That means every time we develop our 12-week editorial calendar, we’re penciling in 12 new articles and 60 blockbuster posts. We have about 120 blockbuster posts, which is why we chose to update them biannually.
If you publish less than twice a day, you can simply come up with your own schedule.
Step Four: Update a blockbuster post
So you’ve discovered your most loved posts, and you’ve scheduled an appointment for them to get a makeover in your editorial calendar. When the calendar day shows up, and you’re ready to give your blockbuster a facelift, tackle these areas:
Title: Try not to tinker much here, it’s a blockbuster post and getting clicked in search for a reason, whatever that may be. Changing this could kill it.
Subhead: If your subhead isn’t optimized for search yet, do it now. If you know the keyword driving all the traffic to the post, keep it in there, or add it.
Body: This is where the majority of your work will happen. Read the article thoroughly to check for any miscellaneous dates, broken links, or outdated research. Try to make this post as evergreen as possible so it will be easier to update from now on. If you know the keyword driving all the traffic to the post, keep it in there, or add it.
URL: Hopefully you future-proof your posts and don’t use any numbers or years in your URLs, but if you do, you have the option to update your URL and use a permanent redirect plugin on the old one. We try to avoid changing URLs unless totally necessary, though.
Footer: We always add “This article was originally published in XXXX (year) and is frequently updated” to the bottom of our recycled blockbuster posts. Note: don’t use the full date, just the year, because Google tends to pick it up as the publish date by accident, which basically defeats the purpose of everything we’re trying to do here.
SEO: Be aware of your keywords within the article and try not to mess with them. They are, after all, part of the reason you’re ranking in the first place. Apply any new SEO rules, too. For example, Google is all about proximity phrases these days. So if you haven’t already, add in some related keywords, and different variations of your existing keywords. We’re not robots, so there’s a good chance you’ve done this already.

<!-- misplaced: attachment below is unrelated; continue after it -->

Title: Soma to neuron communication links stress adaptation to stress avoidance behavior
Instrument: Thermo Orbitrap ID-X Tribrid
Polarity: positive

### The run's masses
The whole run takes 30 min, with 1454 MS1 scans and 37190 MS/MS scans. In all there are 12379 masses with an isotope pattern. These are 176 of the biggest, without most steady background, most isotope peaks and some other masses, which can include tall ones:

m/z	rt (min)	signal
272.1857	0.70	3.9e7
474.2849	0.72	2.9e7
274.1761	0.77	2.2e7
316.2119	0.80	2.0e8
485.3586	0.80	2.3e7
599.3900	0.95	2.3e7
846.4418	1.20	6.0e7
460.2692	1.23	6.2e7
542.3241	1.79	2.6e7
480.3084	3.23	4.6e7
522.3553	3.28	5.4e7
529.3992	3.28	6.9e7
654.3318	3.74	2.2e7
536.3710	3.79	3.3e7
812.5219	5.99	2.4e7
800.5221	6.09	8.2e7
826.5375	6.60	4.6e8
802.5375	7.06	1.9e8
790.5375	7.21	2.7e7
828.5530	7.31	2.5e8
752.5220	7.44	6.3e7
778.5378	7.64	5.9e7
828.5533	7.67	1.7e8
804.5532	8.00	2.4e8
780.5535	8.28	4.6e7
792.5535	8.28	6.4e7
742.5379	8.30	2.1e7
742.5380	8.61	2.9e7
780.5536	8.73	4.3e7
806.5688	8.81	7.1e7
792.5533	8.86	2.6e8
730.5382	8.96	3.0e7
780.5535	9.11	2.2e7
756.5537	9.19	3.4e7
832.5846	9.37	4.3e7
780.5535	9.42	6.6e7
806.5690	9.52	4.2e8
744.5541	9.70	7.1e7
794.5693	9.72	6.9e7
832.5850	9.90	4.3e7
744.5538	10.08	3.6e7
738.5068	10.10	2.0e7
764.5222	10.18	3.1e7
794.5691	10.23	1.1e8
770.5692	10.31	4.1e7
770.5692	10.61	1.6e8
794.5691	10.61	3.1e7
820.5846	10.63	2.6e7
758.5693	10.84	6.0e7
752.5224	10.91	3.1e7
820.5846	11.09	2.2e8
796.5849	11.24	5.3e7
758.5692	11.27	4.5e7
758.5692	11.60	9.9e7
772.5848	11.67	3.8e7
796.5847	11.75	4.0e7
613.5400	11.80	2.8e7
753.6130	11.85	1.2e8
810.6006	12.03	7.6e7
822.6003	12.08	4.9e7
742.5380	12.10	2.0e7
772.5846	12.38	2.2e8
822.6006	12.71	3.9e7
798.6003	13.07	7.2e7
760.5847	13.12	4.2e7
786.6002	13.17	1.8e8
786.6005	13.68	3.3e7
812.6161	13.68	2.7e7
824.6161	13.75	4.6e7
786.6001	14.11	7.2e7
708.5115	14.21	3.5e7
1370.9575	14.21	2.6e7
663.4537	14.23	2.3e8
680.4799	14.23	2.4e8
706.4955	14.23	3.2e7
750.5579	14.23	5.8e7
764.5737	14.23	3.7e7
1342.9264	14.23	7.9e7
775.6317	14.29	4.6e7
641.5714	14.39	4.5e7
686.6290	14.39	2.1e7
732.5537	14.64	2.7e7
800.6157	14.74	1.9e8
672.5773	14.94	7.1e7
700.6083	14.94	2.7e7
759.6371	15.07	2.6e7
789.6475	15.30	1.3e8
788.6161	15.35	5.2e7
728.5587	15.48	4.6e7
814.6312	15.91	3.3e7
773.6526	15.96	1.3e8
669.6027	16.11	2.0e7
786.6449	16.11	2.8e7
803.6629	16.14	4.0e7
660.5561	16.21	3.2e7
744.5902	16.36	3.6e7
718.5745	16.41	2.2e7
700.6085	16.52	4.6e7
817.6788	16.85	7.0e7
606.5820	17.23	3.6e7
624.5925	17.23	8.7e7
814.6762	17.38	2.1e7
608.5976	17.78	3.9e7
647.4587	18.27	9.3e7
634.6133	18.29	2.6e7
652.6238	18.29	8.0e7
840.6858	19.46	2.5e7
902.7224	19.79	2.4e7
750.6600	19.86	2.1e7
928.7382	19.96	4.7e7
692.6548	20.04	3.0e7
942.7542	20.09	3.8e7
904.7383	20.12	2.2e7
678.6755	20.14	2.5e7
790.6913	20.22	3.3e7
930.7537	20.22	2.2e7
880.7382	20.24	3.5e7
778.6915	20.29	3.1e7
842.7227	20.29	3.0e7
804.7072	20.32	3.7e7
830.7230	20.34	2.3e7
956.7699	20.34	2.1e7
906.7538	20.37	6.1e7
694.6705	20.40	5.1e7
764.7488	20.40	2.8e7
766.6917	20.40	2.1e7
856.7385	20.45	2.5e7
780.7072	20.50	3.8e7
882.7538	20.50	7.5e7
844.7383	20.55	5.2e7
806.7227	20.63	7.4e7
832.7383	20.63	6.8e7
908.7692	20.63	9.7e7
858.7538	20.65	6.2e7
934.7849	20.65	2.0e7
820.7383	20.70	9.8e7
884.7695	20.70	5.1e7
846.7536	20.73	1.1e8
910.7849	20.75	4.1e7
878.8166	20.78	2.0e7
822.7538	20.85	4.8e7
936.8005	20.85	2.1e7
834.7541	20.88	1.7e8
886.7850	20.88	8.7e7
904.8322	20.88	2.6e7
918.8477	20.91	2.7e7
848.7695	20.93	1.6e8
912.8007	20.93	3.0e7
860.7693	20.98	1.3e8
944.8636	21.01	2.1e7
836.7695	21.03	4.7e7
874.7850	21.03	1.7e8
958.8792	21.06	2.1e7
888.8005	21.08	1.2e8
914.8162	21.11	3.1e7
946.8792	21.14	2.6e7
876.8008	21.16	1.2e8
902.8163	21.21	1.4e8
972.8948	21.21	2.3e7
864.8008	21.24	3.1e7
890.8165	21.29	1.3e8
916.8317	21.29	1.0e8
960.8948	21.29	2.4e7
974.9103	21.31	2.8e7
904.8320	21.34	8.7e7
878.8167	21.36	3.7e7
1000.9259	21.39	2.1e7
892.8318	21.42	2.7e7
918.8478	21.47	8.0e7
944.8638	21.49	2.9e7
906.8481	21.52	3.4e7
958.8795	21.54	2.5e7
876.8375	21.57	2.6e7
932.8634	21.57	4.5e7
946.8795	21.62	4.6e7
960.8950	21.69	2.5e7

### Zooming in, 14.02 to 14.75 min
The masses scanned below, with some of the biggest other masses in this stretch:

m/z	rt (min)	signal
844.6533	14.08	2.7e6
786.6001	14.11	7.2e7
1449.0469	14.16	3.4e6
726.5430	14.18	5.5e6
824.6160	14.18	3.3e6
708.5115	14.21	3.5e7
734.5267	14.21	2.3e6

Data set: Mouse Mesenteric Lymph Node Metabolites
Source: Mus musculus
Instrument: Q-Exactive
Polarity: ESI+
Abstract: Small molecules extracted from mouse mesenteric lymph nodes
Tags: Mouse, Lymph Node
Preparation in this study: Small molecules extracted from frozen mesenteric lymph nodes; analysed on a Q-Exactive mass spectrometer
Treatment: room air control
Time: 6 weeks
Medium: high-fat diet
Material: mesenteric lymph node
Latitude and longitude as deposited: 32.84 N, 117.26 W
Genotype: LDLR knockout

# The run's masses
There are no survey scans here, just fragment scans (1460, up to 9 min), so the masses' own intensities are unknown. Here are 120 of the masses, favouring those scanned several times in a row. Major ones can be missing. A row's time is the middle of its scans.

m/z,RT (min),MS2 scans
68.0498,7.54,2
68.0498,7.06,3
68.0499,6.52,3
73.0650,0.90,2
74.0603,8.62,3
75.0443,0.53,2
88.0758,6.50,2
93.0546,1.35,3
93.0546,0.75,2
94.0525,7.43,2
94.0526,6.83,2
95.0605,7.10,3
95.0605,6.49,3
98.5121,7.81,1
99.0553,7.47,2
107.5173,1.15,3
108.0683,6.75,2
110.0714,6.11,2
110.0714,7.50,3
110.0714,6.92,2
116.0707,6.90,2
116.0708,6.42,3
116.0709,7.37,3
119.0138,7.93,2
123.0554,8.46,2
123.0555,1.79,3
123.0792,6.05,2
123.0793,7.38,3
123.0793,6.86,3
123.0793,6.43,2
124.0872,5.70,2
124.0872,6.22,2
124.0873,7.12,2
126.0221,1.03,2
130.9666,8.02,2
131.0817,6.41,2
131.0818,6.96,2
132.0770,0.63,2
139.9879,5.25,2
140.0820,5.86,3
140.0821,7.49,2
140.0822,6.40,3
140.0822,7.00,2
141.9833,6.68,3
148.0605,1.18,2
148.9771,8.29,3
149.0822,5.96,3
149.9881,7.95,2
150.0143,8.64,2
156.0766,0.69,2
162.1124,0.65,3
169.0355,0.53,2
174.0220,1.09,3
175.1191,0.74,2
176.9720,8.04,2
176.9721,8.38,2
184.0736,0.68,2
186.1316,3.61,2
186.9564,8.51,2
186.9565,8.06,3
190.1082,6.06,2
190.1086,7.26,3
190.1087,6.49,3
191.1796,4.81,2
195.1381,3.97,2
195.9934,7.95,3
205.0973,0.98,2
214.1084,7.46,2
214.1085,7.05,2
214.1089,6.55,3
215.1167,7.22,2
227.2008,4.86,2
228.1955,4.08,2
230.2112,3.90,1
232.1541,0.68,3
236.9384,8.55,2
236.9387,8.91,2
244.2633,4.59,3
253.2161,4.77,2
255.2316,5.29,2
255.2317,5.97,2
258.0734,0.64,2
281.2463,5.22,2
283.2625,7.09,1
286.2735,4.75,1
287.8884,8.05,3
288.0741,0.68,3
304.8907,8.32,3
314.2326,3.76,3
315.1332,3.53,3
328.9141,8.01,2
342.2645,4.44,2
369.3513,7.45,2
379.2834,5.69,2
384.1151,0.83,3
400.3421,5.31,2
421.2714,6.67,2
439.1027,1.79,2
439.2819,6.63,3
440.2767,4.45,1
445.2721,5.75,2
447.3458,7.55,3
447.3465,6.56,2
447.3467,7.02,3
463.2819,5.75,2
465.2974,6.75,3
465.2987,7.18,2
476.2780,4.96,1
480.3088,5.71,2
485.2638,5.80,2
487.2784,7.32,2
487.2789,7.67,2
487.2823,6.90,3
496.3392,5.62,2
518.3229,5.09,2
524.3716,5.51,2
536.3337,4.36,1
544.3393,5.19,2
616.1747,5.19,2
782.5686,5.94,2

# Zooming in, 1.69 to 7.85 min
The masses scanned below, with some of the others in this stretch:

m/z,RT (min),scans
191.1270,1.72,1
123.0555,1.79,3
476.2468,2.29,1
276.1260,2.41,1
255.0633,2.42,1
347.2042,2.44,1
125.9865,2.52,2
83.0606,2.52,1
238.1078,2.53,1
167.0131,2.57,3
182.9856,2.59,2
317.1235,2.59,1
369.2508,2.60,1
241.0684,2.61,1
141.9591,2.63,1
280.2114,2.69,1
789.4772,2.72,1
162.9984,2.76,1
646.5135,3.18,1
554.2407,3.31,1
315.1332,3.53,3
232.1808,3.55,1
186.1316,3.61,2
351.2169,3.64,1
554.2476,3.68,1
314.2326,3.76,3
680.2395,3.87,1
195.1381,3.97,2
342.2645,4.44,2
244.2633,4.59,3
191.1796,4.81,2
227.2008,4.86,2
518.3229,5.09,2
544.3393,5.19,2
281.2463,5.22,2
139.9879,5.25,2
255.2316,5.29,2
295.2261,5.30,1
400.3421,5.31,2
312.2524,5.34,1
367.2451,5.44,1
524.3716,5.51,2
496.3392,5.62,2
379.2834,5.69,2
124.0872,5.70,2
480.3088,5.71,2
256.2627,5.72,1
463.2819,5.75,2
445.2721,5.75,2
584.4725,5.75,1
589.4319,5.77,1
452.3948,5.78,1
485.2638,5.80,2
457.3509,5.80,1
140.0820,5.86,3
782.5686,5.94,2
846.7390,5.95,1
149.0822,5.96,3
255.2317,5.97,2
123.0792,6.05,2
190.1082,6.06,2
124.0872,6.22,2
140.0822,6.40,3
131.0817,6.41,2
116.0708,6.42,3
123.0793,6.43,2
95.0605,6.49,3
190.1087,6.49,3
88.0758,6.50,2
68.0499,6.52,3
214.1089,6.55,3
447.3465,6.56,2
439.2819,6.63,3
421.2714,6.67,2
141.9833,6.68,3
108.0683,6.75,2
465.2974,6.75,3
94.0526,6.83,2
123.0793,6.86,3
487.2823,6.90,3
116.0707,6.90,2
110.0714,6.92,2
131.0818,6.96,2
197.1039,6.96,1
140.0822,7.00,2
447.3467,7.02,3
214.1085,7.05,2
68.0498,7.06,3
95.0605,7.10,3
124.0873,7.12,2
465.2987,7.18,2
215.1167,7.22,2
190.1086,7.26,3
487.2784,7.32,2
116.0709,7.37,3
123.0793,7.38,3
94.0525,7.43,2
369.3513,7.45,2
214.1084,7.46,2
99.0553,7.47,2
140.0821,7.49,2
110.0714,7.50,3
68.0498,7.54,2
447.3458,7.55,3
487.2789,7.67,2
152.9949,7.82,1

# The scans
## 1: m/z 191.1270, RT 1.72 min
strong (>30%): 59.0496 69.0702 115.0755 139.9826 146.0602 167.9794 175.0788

Links: Make sure you’re linking to at least three other articles on your site. So if we’re writing a post in the realm of multiplatform publishing, we’d probably link “multiplatform publishing” to our post that defines it. If we’re talking about pricing subscription websites, we might link “subscription pricing” to our post about how to price subscription websites.
Step Five: Publish and promote your blockbuster post
After your blockbuster post is republished, it’s appearing as a new or updated piece of content to Google, which in our experience can help it stay ranked on page one in Google, or improve its ranking if it has slipped off page one.
Something else we’ve added in the process is the set of internal links. We’ve found that adding a few internal links to posts tells Google that they are more robust because they link to more content. This strategy has continued to help keep blockbusters on top.
Finally, republishing your blockbuster posts reminds you to promote them in social. We recommend the 12x12x12 strategy – writing 12 unique social posts for each blockbuster post. Schedule them out for 12 days, and then again for 12 months. This way your blockbusters are promoted at least once a month for the next year, keeping it abuzz and gathering new likes, retweets and favorites in the social sphere, which sends signals to Google that your content is hip and happening, and deserving of page one.
What are your blockbuster posts? Share them in the comments with any feedback or questions you have for updating them!
The post was originally published in 2015 and is updated regularly.